“I lie to him and tell him we’ll be together soon,” she said, sobbing. “I’m not a criminal. I have the right to be reunited with my children.”
After three months behind bars, Castillo was also desperate to have his son back. He lost the boy’s mother when she died giving birth to their second child in Honduras, he said. The baby died, too.
His son felt betrayed and abandoned by his father, and had begun acting out at the shelter, Castillo said. The 37-year-old had given up on raising his son in the safety of the United States, instead asking only that they be deported together, as soon as possible.
But on Friday, a day after The Post asked HHS about his case, Castillo was taken out of his cell and to a visitor’s room, where his son was waiting for him.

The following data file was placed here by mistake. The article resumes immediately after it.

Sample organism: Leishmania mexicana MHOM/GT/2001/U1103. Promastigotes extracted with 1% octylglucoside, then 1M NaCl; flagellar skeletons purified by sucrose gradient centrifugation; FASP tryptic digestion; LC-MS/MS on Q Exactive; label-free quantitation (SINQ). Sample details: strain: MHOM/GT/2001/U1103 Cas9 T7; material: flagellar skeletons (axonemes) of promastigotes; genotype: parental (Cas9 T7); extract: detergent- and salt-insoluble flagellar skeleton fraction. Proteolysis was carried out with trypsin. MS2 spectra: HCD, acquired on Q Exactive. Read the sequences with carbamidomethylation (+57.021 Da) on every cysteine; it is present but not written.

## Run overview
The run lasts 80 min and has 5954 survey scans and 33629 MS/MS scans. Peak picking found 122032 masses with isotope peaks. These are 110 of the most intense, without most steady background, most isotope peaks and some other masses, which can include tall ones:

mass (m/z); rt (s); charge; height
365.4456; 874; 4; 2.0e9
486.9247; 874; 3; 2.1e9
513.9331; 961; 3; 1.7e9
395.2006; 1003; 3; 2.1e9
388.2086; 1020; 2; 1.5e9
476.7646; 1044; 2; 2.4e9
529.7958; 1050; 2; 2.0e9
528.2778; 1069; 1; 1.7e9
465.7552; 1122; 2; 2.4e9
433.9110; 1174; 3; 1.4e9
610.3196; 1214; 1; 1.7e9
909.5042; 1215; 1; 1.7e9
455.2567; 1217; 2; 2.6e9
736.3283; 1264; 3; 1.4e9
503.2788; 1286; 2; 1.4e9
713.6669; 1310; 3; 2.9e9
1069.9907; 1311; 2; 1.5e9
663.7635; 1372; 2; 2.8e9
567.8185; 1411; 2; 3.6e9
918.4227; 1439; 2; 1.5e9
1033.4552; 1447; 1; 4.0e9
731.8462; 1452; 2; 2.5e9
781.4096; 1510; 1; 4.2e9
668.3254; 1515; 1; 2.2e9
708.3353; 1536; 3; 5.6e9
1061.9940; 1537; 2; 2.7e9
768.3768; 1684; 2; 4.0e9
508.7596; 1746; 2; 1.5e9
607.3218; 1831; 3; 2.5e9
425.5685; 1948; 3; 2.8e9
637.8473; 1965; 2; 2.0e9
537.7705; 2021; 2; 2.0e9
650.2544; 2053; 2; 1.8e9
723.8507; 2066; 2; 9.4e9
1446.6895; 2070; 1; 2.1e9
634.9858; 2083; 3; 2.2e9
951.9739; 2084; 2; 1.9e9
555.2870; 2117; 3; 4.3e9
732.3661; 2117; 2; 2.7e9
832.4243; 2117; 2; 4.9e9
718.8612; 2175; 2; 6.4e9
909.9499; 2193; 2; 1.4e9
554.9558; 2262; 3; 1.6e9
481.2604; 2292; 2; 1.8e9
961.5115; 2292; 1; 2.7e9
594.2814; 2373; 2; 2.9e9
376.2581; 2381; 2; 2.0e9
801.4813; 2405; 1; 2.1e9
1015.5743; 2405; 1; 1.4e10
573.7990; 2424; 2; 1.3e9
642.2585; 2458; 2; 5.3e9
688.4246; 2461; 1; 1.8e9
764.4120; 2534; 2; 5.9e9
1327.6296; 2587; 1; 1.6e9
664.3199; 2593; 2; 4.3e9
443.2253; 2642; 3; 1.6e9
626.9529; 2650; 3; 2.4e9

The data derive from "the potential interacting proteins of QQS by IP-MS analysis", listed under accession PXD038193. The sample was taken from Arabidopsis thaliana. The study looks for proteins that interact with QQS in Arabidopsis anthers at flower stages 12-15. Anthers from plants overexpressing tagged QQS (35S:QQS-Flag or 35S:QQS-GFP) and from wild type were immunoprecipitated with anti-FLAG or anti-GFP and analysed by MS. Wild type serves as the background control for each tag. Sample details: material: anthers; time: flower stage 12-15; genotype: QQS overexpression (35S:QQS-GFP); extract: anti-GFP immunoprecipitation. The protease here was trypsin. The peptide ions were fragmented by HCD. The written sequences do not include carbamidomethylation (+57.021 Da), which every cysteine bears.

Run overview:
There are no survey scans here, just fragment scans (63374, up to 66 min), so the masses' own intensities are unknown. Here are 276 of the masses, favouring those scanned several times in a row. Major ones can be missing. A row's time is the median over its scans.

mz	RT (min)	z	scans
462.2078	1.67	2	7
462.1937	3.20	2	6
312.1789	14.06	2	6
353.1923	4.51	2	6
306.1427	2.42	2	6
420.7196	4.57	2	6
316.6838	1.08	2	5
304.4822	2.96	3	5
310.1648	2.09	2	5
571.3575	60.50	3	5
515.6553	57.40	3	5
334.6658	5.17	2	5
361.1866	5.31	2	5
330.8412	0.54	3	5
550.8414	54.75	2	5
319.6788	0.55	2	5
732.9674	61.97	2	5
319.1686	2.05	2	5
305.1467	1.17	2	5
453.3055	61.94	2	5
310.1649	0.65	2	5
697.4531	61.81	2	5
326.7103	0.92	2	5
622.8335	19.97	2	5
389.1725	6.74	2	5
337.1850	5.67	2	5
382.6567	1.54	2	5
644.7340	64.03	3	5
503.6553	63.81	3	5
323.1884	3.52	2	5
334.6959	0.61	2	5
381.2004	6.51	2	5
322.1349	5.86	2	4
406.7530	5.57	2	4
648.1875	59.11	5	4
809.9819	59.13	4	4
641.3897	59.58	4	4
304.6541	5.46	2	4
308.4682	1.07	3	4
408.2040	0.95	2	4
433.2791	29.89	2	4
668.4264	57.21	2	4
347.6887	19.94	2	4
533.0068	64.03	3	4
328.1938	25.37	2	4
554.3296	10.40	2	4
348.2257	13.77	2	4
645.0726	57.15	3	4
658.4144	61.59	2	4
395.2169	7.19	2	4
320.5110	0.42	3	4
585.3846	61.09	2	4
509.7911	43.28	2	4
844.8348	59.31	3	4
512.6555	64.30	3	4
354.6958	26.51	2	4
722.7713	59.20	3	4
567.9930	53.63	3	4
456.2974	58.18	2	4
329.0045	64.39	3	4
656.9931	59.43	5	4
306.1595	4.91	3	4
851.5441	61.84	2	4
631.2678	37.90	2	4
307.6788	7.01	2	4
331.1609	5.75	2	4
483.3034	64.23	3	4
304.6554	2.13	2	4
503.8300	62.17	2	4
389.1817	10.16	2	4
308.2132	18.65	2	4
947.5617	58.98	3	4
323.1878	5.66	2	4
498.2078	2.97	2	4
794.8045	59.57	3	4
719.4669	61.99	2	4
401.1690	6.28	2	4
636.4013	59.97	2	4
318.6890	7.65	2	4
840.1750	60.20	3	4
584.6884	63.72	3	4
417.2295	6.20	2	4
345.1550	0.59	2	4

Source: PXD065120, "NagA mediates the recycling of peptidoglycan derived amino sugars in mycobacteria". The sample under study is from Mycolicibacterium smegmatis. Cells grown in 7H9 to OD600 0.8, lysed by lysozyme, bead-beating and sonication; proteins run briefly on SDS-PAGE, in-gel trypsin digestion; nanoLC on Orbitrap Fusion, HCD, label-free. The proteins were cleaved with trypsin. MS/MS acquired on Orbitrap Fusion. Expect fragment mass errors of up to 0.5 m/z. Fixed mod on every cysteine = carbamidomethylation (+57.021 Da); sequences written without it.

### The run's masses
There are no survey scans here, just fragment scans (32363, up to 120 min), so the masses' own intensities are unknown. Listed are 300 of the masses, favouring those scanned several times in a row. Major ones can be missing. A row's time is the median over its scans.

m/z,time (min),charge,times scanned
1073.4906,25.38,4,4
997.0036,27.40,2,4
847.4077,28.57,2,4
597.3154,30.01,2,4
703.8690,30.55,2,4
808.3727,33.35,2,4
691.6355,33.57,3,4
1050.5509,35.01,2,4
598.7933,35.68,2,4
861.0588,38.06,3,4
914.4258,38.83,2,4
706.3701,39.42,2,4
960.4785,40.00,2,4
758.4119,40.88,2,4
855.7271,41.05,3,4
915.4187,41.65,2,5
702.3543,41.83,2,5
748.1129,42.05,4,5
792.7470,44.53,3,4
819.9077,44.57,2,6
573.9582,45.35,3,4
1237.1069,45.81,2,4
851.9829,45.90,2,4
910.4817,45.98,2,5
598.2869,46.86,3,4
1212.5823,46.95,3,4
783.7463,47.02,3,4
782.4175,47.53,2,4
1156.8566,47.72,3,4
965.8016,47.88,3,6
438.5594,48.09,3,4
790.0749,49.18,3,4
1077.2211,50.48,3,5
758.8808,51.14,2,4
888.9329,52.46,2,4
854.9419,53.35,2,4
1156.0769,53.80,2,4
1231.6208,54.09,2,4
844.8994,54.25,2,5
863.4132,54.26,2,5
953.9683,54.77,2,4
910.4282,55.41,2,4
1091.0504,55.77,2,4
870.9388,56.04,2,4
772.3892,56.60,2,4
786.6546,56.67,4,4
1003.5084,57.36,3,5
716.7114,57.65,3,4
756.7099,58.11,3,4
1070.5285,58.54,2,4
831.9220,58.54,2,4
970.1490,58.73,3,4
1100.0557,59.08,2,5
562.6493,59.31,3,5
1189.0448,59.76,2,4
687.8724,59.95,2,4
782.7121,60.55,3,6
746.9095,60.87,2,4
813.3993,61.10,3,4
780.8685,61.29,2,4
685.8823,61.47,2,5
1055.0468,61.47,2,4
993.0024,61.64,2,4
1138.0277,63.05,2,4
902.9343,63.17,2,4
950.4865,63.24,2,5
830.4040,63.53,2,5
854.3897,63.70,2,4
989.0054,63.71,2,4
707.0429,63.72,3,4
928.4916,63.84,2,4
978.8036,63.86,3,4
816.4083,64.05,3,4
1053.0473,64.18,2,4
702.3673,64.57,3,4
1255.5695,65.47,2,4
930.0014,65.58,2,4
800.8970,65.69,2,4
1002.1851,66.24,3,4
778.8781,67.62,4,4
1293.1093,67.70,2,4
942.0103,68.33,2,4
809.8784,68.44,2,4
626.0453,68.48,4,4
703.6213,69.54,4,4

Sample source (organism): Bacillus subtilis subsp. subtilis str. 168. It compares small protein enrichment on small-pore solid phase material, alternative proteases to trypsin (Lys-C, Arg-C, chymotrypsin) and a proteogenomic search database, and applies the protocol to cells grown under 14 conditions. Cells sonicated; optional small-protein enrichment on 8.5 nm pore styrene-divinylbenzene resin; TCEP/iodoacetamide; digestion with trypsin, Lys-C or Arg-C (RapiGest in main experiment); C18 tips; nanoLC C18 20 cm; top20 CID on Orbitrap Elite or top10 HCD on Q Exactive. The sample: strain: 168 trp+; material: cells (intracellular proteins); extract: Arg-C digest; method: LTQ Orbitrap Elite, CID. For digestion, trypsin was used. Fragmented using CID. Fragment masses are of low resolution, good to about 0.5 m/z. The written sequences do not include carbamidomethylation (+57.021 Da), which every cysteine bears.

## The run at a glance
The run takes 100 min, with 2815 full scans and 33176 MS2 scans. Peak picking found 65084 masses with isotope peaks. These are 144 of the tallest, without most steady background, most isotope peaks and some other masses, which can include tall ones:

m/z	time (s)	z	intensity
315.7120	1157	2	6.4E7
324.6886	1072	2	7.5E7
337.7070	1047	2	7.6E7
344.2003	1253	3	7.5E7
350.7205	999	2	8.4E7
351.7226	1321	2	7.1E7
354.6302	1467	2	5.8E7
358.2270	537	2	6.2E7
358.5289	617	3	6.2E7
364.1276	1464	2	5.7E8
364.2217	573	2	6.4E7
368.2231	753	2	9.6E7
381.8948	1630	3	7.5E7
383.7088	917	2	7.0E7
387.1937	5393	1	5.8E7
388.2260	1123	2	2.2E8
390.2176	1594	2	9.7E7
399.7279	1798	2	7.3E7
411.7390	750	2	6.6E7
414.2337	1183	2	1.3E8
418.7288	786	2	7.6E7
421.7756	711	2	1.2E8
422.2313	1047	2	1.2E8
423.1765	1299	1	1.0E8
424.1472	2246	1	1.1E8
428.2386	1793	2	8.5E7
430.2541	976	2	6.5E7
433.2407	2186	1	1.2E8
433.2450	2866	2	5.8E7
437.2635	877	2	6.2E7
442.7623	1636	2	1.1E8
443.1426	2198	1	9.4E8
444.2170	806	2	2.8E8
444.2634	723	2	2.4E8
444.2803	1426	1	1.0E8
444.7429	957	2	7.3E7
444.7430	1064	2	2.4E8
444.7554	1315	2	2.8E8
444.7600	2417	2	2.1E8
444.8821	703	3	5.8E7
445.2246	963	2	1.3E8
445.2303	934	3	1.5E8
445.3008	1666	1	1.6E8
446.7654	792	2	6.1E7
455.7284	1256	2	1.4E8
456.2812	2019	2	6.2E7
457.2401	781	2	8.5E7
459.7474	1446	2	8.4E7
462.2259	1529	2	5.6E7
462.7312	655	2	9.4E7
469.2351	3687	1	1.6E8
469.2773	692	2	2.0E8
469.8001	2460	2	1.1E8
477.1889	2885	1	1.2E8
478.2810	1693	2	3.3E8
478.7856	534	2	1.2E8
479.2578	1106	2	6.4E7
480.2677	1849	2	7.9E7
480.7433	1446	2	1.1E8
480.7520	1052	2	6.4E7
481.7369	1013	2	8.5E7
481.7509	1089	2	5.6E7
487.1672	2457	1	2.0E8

“We were crying,” Castillo recalled. “It was an incredible emotion.”
Even more incredible was that he and his son were then allowed to leave. After months of silence over his case, including the apparent gang accusation against him, ICE had suddenly granted Castillo “humanitarian parole.”
“I always said the accusation wasn’t true,” he said by phone from a South Texas hotel room on Saturday morning, as his son slept nearby. On Sunday, the two would begin a long bus trip to New York, where Castillo would have an immigration hearing in three months.
Castillo didn’t know if the gang allegation would resurface.
“I don’t have any idea what’s going to happen,” he said of the hearing. “But it’s not the same being locked up as it is being free. In three months, I can get a lot of proof to show the judge. That’s what I’m planning to do.”
Maria Sacchetti contributed to this report.